OK, now we've tried it, the public transport method (without any airport delays) is only 2 hours faster than the car method... and critically, it's actually significantly more expensive. So from now on I'm getting my way with the car. But I digress.

On the way over, I put a selection of my favourite coins in a pill container and chucked it in my laptop bag. I only had hand luggage. The bag went through the scanner and there was no problem at all (this is going out from England to Switzerland). On the way back, I'd put the coins in the bag, but forgot that I'd put my lucky 20 peso piece and my lucky 1 Bitcoin (it's a brass round with a private key embedded inside that can be redeemed for a Bitcoin, which is currently worth around £3) in my trouser pocket. I was also wearing a watch and my belt had metal studs and loops (not 70s-punk style, may I add). Simply forgot, and ended up having a spiky conversation in French with the Swiss security bloke (this was Geneva airport, so francophone mostly) - he was cross because he thought I should have obviously removed the belt and watch and wallet, and I was wasting his time having to check me over.

But he was Swiss, so he wasn't an asshole. Instead of full pat-down searches etc., he just rolled his eyes at me as I put the watch and belt in the tray, he took my wallet from me, and I walked backwards (managing to avoid the temptation to moon-walk Michael Jackson style) through the scanner and then forward back through. Whilst I was pinging through the scanner again, he was looking through my wallet, which I wasn't happy about.

Firstly I guess I was lucky that there weren't any drugs in there ;) but it turned out that the problem was one of my credit cards, which is made of titanium and must show up like a blade in the scanner.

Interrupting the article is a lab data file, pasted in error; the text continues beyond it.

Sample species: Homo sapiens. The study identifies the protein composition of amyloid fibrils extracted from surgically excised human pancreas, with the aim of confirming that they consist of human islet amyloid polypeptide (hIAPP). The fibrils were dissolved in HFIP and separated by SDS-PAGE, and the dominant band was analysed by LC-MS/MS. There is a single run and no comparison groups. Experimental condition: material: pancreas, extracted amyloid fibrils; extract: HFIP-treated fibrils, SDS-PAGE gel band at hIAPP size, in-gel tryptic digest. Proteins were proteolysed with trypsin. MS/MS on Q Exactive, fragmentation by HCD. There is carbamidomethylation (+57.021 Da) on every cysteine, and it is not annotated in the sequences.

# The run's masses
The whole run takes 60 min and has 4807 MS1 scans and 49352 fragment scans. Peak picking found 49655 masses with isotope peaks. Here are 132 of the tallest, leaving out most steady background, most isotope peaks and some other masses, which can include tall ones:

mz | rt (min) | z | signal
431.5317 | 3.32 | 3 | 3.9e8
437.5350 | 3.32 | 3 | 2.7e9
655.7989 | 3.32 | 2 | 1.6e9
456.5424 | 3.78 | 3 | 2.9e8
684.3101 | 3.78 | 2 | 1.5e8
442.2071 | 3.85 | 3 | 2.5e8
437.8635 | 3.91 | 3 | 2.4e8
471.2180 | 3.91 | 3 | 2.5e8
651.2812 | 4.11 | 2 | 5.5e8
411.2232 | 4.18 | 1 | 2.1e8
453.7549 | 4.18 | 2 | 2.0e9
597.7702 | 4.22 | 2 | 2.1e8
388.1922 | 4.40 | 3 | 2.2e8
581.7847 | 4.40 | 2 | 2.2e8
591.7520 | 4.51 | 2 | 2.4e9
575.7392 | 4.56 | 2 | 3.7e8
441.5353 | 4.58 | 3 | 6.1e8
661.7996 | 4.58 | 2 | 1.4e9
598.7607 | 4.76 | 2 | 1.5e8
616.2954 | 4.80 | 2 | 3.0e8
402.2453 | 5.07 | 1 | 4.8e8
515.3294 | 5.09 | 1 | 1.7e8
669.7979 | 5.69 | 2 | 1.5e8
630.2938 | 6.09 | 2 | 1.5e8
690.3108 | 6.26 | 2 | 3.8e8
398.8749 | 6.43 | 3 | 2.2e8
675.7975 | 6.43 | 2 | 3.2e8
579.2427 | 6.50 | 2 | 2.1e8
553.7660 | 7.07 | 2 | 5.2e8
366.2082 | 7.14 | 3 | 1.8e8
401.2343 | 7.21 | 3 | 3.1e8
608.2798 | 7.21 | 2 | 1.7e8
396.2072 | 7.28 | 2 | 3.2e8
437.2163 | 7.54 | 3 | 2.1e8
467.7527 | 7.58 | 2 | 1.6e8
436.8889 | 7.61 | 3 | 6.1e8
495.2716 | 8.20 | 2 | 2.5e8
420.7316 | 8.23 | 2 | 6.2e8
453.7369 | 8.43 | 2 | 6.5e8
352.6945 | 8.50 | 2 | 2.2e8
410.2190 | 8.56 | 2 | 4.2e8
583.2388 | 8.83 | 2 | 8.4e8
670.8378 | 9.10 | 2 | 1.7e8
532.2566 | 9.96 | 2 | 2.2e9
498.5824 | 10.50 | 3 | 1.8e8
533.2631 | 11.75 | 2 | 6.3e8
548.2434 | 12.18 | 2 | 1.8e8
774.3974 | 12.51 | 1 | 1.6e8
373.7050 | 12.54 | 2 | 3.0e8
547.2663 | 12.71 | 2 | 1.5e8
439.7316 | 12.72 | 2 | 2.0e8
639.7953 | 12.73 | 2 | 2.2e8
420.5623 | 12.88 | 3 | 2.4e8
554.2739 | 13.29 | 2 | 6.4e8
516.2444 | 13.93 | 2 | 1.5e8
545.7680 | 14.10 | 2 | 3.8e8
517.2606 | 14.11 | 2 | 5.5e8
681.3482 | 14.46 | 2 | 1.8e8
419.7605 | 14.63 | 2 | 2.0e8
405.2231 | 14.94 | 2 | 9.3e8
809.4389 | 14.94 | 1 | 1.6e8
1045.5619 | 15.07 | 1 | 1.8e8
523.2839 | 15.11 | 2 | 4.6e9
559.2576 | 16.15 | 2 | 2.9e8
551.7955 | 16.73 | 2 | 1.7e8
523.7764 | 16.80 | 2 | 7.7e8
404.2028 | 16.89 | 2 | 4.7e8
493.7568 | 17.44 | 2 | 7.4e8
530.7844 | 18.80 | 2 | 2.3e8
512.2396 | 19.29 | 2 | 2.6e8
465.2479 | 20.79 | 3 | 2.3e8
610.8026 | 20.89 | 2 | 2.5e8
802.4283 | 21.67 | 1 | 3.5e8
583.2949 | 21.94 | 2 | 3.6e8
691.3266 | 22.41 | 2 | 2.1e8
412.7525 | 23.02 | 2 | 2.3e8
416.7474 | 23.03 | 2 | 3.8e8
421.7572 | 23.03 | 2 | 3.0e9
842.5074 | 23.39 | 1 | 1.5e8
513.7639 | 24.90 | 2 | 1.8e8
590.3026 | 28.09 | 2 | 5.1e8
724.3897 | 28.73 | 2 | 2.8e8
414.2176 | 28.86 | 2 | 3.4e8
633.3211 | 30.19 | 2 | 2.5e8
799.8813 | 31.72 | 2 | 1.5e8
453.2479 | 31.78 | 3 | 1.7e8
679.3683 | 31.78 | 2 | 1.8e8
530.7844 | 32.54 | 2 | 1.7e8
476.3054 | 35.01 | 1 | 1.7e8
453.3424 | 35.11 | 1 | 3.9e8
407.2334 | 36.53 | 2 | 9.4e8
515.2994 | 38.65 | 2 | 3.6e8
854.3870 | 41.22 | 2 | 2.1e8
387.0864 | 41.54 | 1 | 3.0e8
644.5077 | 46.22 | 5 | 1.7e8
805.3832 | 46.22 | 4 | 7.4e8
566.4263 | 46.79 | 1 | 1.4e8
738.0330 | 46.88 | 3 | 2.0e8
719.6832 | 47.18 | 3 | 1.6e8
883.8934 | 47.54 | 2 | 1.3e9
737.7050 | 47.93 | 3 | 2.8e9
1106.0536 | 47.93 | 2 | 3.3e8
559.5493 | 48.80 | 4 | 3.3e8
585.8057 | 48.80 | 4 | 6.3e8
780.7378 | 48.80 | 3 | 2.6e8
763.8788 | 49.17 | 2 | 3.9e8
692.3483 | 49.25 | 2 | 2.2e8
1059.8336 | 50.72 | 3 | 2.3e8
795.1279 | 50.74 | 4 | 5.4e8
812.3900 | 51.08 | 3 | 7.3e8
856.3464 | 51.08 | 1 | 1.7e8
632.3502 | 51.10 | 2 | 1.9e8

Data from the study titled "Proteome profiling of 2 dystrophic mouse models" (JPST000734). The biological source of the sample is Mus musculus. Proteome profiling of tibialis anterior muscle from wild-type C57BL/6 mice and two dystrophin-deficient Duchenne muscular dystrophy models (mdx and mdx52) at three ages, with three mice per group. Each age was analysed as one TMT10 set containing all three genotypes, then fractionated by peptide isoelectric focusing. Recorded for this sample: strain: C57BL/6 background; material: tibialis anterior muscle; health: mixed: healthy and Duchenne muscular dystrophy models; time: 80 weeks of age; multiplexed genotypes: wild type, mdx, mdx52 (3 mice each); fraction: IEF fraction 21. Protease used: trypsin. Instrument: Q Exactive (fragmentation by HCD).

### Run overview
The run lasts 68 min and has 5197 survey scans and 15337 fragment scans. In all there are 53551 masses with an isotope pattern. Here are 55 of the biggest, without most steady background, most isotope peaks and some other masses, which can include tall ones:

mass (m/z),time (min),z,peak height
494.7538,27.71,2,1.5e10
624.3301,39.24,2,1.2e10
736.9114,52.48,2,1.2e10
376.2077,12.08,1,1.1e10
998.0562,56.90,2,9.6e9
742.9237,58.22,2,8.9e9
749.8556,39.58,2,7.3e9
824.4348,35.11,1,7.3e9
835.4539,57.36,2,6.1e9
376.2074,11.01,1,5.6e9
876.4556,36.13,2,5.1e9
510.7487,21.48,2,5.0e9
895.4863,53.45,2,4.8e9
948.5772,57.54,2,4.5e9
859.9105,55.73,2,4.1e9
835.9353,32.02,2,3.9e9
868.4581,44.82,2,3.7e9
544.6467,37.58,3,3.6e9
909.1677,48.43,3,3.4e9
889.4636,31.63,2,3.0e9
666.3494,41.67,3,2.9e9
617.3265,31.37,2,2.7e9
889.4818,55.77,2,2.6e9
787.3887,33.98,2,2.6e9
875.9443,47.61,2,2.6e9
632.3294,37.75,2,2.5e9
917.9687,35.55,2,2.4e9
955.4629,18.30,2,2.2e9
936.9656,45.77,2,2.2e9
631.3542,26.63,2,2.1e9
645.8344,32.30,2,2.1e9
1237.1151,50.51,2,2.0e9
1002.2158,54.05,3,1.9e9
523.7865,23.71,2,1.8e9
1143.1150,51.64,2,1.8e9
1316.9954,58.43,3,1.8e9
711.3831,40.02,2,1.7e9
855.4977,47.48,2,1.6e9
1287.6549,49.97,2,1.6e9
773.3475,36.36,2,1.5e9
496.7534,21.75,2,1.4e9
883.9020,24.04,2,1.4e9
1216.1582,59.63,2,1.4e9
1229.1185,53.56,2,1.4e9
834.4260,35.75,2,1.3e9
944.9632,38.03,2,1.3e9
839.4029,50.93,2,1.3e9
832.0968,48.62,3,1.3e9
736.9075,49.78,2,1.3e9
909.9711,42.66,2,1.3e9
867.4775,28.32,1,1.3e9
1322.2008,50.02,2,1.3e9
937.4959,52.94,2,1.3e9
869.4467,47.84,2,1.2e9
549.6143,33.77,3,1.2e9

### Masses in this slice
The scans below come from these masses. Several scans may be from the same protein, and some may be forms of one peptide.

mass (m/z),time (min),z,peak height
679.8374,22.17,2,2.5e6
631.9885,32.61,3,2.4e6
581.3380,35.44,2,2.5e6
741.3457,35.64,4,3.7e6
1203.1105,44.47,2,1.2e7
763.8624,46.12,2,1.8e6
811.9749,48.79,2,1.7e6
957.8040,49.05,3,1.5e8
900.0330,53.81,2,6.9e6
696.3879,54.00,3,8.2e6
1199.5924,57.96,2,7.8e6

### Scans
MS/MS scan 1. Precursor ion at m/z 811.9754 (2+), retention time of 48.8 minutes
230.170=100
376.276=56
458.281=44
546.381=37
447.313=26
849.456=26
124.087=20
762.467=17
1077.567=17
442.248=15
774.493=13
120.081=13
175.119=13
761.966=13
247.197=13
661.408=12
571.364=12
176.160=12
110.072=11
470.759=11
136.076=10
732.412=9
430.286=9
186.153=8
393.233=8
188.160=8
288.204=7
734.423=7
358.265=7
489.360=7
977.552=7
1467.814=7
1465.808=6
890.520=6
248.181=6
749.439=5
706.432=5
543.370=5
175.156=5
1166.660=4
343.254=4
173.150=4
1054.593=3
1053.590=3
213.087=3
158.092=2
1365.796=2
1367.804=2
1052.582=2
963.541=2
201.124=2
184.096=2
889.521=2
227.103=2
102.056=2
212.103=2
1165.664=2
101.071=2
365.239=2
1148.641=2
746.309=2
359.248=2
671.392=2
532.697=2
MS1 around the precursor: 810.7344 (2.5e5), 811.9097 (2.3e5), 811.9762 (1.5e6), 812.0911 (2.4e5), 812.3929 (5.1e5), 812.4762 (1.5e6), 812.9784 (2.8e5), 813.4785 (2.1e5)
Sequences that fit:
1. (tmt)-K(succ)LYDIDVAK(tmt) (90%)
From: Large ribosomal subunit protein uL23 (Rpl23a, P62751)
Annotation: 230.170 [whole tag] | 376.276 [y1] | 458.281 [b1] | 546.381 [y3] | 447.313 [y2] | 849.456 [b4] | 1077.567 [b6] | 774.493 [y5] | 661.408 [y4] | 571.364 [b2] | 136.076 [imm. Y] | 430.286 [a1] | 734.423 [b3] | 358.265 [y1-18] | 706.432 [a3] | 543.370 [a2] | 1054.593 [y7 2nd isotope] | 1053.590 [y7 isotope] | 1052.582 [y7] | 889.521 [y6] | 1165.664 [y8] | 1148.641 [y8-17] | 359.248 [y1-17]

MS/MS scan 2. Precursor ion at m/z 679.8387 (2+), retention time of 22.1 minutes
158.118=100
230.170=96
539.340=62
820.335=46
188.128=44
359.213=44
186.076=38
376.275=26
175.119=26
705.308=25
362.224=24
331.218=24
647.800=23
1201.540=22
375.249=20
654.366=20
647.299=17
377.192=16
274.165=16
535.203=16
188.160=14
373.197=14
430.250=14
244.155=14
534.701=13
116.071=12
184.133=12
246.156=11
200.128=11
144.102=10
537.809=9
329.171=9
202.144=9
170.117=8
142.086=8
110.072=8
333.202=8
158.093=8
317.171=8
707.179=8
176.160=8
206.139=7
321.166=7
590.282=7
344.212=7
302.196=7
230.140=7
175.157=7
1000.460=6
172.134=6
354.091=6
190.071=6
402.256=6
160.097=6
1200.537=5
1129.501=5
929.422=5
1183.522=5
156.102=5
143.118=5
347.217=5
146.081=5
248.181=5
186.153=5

The interesting thing is that I did *not* remove my lucky 20 peso, nor the Bitcoin piece, from my trousers - neither of them set off the scanner when I went through the second time. I'm not convinced it was the watch either.

However, those titanium credit cards could, very easily, be sharpened into viable improvised knives. My girlfriend, who has one on my account, got through without any aggro, maybe because her purse was in her handbag, which was in the tray.

So - results of experiment - a couple of gold coins in your pockets won't even set off the scanners... but the credit cards made out of metal set off their warnings. Is anyone other than Amex doing these at the moment? It's a silly frivolous luxury for me, but I can see their point given that the scanner profile of a sharpened titanium credit card would look identical to its normal, innocent version (unless you had a great angle).

I didn't even *think* about the Amex. I was more concerned about my favourite coins. But given that I was also carrying Swiss coinage, and their 5 franc piece is a big hefty old coin (about the physical size of a typical one-ounce gold coin) - Blorf's advice above suggests that the scanners wouldn't be able to easily distinguish between, say, Krugerrands and 5 CHF coins.

Before anyone in the US acts on my experience, I'm going to sling a load of legalese caveats into this post - YMMV and the border / customs guys in 'greater' Europe (i.e. semi-outsiders like we English and the Swiss) aren't trigger-happy for 'terrorists' (yet). I have no intention of flying to the USA unless my life depended on it, and I'm not sure that I'd get the same treatment if I'd turned up at an American international airport with the same stuff in my pockets. But for European purposes - it seems OK to carry a few coins with you.

Bullion is bullion, but if you wanted to move large amounts of wealth personally, the very valuable numismatic pieces would be the best bet, since I'd bet that the border scanner guys are looking for *volume* and not *quality*. If they let me through with a couple of 'lucky coins' then it matters not what those coins actually *are*. In my case, they were plain bullion coins. But both could be rare-date high-MS-number numismatic rarities, worth a LOT more. And unless someone reports seeing a hired numismatic expert present at airport scanner terminals, this approach seems a reasonably low risk method to move capital from one base to another, at least within Europe...

Still, I'm going to drive next time :)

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cheeers,
catfesh